Unlike other sorts of mishaps, musical accidents can ply a pivotal role in improvising, though I don't necessarily mean flubbing of a kind of exalted happenstance, induced by moment-to-moment attention to what can happen -or cease happenig´at any time.
Andy Warhol Optical Car Crash, 1962
You step on a cable and it rolls under your foot and you slip an have to stop playing for an instant, only to find that somehow the entire ensemble has also just stopped. Collectively, these types of accidents can have players suddenly changing directions on a dime in moments of inexplicably tight ensemble playing, apparently facilitated by chance. Hazard as guest conductor.
Robert Rauschenberg, Accident 1963
In nearly all other aspects of life, accidents are to be avoided when possible. For example, don't hop around on one foot holding a pot of boiling water over a small child's head, even if at the time it seems safe and logical.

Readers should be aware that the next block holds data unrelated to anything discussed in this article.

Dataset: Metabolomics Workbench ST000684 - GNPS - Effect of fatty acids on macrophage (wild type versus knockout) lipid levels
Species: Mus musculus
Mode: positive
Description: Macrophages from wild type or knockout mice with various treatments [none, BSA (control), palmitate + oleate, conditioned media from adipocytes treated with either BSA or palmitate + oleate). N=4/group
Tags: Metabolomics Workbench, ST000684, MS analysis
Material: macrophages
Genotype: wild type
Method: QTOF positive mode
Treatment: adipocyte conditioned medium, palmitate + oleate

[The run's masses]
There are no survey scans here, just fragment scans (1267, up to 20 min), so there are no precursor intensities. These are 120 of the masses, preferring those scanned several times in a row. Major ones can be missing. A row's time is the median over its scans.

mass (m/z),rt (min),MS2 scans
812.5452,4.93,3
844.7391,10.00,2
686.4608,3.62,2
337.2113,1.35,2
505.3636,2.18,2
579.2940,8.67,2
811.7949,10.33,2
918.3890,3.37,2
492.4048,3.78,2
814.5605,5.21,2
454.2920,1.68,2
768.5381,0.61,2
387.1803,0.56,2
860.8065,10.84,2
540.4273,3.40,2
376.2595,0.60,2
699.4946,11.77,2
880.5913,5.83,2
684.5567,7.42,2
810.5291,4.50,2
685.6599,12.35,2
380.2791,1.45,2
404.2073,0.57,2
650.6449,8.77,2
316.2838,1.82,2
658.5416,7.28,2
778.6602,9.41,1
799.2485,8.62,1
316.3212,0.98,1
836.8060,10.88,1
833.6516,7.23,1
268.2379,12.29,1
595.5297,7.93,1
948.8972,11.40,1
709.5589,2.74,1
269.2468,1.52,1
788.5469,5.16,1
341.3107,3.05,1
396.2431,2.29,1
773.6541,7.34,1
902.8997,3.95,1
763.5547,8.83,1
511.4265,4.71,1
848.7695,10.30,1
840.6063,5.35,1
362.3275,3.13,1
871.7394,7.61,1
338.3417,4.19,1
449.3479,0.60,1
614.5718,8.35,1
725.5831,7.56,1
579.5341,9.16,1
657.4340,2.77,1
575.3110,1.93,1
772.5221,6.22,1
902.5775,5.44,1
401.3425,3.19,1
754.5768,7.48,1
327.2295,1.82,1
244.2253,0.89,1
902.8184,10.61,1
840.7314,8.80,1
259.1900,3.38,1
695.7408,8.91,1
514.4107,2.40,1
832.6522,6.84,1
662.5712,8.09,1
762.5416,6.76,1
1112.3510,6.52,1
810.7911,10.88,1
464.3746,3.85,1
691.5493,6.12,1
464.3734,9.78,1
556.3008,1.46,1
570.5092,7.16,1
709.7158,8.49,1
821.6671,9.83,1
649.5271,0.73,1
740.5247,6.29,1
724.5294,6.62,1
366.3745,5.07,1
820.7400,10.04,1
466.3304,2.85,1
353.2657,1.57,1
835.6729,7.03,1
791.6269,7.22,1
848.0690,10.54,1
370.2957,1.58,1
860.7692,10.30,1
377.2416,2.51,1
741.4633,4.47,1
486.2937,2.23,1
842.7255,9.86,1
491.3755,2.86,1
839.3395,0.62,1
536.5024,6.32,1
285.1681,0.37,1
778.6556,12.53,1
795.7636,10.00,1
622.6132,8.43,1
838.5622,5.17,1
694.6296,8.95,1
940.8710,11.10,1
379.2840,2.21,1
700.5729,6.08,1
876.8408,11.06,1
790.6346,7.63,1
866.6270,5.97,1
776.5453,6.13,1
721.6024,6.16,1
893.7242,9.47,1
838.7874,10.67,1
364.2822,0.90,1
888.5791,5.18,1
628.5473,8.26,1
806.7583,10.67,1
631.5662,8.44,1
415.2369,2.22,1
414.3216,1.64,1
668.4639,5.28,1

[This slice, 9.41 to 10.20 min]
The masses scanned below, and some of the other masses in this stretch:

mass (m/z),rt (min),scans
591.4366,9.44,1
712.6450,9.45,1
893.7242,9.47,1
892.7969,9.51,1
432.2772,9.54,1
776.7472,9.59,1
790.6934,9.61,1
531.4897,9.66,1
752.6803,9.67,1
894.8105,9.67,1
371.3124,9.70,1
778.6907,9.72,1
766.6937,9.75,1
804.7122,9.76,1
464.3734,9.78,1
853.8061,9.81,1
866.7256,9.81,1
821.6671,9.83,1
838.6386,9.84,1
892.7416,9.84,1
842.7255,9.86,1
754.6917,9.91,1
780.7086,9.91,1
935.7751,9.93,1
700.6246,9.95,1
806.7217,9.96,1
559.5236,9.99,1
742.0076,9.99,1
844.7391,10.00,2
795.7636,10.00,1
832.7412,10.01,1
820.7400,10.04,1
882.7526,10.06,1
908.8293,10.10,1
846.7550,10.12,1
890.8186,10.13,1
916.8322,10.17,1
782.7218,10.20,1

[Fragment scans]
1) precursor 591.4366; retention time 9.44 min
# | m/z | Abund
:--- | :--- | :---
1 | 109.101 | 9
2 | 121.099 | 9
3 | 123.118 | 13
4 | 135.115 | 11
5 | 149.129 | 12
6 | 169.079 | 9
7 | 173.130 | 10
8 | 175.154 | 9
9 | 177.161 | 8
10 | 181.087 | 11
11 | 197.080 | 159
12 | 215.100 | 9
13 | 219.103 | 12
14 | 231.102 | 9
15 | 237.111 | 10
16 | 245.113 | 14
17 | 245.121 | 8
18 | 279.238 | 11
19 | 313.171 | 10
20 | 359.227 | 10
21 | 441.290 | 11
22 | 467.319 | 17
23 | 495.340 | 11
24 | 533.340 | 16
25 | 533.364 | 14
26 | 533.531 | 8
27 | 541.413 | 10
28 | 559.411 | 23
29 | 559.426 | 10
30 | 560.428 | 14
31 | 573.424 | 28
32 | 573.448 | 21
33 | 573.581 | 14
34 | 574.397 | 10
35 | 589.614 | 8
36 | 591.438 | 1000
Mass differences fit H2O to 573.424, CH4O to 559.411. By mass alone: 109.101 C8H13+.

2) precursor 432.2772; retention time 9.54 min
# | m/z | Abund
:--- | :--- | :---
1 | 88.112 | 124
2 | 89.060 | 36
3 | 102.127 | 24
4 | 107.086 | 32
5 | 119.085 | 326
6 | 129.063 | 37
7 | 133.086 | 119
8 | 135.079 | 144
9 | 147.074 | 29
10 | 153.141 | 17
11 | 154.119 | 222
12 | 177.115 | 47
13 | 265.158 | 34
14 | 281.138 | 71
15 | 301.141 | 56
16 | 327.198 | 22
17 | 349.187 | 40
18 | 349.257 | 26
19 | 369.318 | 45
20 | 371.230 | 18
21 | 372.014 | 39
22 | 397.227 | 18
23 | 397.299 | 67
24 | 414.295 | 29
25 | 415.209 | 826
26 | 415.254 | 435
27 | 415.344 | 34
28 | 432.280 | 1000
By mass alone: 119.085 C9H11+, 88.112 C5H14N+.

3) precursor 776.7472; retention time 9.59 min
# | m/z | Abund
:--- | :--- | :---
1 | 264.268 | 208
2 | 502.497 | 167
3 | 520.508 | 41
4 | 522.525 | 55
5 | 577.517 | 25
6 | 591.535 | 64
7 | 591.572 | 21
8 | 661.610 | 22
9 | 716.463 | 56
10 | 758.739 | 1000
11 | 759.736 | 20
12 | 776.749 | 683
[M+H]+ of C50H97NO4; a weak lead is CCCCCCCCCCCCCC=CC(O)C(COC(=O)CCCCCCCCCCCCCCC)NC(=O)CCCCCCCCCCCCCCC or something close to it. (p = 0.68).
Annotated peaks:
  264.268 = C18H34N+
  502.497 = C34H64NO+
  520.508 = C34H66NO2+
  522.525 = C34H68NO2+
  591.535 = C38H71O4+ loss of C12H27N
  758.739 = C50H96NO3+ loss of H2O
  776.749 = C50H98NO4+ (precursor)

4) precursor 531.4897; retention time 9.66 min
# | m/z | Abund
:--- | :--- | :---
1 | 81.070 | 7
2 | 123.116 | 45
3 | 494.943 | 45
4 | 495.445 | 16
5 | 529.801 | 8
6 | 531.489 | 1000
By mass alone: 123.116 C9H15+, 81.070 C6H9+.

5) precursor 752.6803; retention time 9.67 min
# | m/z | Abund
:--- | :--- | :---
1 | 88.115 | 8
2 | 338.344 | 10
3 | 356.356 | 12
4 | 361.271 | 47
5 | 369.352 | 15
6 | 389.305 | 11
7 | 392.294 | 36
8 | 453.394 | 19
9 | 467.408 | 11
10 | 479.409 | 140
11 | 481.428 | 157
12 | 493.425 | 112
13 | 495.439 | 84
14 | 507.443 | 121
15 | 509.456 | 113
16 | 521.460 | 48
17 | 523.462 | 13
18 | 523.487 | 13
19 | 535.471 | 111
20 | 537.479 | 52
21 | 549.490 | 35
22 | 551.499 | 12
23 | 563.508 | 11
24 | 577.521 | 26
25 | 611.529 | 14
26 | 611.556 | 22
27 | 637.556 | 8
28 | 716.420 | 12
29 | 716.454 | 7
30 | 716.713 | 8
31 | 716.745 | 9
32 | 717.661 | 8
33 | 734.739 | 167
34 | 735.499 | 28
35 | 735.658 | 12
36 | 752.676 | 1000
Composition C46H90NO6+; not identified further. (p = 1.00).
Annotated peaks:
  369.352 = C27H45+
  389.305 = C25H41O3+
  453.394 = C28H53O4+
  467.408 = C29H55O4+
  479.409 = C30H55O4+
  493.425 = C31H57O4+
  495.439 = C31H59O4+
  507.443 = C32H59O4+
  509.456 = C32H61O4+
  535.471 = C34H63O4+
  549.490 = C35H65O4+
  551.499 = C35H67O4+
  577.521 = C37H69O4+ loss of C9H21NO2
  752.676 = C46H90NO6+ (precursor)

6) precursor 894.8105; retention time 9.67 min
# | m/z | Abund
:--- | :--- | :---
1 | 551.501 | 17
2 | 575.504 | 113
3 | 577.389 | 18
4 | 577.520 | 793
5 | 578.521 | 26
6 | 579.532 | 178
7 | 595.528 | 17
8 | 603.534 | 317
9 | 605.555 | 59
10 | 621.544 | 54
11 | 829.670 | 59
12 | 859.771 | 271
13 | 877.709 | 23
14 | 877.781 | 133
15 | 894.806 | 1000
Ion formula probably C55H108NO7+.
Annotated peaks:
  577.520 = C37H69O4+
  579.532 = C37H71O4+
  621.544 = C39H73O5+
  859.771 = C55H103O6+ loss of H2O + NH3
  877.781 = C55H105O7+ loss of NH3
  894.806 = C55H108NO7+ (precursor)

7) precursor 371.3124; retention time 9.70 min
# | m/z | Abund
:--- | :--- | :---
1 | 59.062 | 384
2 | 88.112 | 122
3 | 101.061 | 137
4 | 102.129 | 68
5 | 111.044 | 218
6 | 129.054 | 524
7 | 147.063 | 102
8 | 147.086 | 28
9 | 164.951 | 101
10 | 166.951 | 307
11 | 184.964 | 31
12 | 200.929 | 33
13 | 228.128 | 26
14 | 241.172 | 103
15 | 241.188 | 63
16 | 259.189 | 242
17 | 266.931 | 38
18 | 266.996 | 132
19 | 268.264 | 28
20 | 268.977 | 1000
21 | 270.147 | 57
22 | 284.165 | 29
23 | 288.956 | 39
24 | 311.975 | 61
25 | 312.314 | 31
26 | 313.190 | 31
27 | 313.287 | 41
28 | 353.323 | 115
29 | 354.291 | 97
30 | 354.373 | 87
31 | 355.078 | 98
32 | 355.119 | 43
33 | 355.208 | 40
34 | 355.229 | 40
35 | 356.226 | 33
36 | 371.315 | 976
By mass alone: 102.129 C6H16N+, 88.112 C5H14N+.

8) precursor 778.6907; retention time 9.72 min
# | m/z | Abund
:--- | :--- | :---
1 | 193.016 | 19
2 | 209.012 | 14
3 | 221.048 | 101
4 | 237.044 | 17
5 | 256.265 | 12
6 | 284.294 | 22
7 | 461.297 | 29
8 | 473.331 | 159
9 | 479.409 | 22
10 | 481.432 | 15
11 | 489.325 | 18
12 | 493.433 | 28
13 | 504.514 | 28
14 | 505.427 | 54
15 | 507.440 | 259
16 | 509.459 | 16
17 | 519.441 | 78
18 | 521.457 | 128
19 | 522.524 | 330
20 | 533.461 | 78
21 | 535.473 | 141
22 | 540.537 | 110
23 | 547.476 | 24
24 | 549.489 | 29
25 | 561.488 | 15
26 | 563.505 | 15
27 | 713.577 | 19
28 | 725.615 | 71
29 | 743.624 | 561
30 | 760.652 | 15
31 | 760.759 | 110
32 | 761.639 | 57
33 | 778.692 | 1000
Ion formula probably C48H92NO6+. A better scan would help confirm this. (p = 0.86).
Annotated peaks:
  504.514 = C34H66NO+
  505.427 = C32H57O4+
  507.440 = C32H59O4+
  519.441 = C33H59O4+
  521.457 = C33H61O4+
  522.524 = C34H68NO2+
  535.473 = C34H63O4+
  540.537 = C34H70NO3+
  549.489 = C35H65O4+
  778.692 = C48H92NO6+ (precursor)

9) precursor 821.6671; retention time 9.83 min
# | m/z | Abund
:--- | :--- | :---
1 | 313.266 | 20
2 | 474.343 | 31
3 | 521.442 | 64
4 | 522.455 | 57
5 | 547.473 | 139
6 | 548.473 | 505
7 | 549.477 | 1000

Richard Hamilton, Interior 1964–5
Logic can be dangerous, and ther's usually an alternative.
Based in a noted musician's decades of personal experiences, his book Solo Gig: Essential Curiosities in Musical Free Improvisation (CreateSpace Independent Publishing Platform, 2011) examines some crucial and far-reaching aspects of musical free improvisation, with particular regard to live performances. In this illustrated collection of narrative essays, the author looks both into and from inside this uniquely paradoxical, challenging and rewarding way of making music, within the context of an inherently eccentric milieu.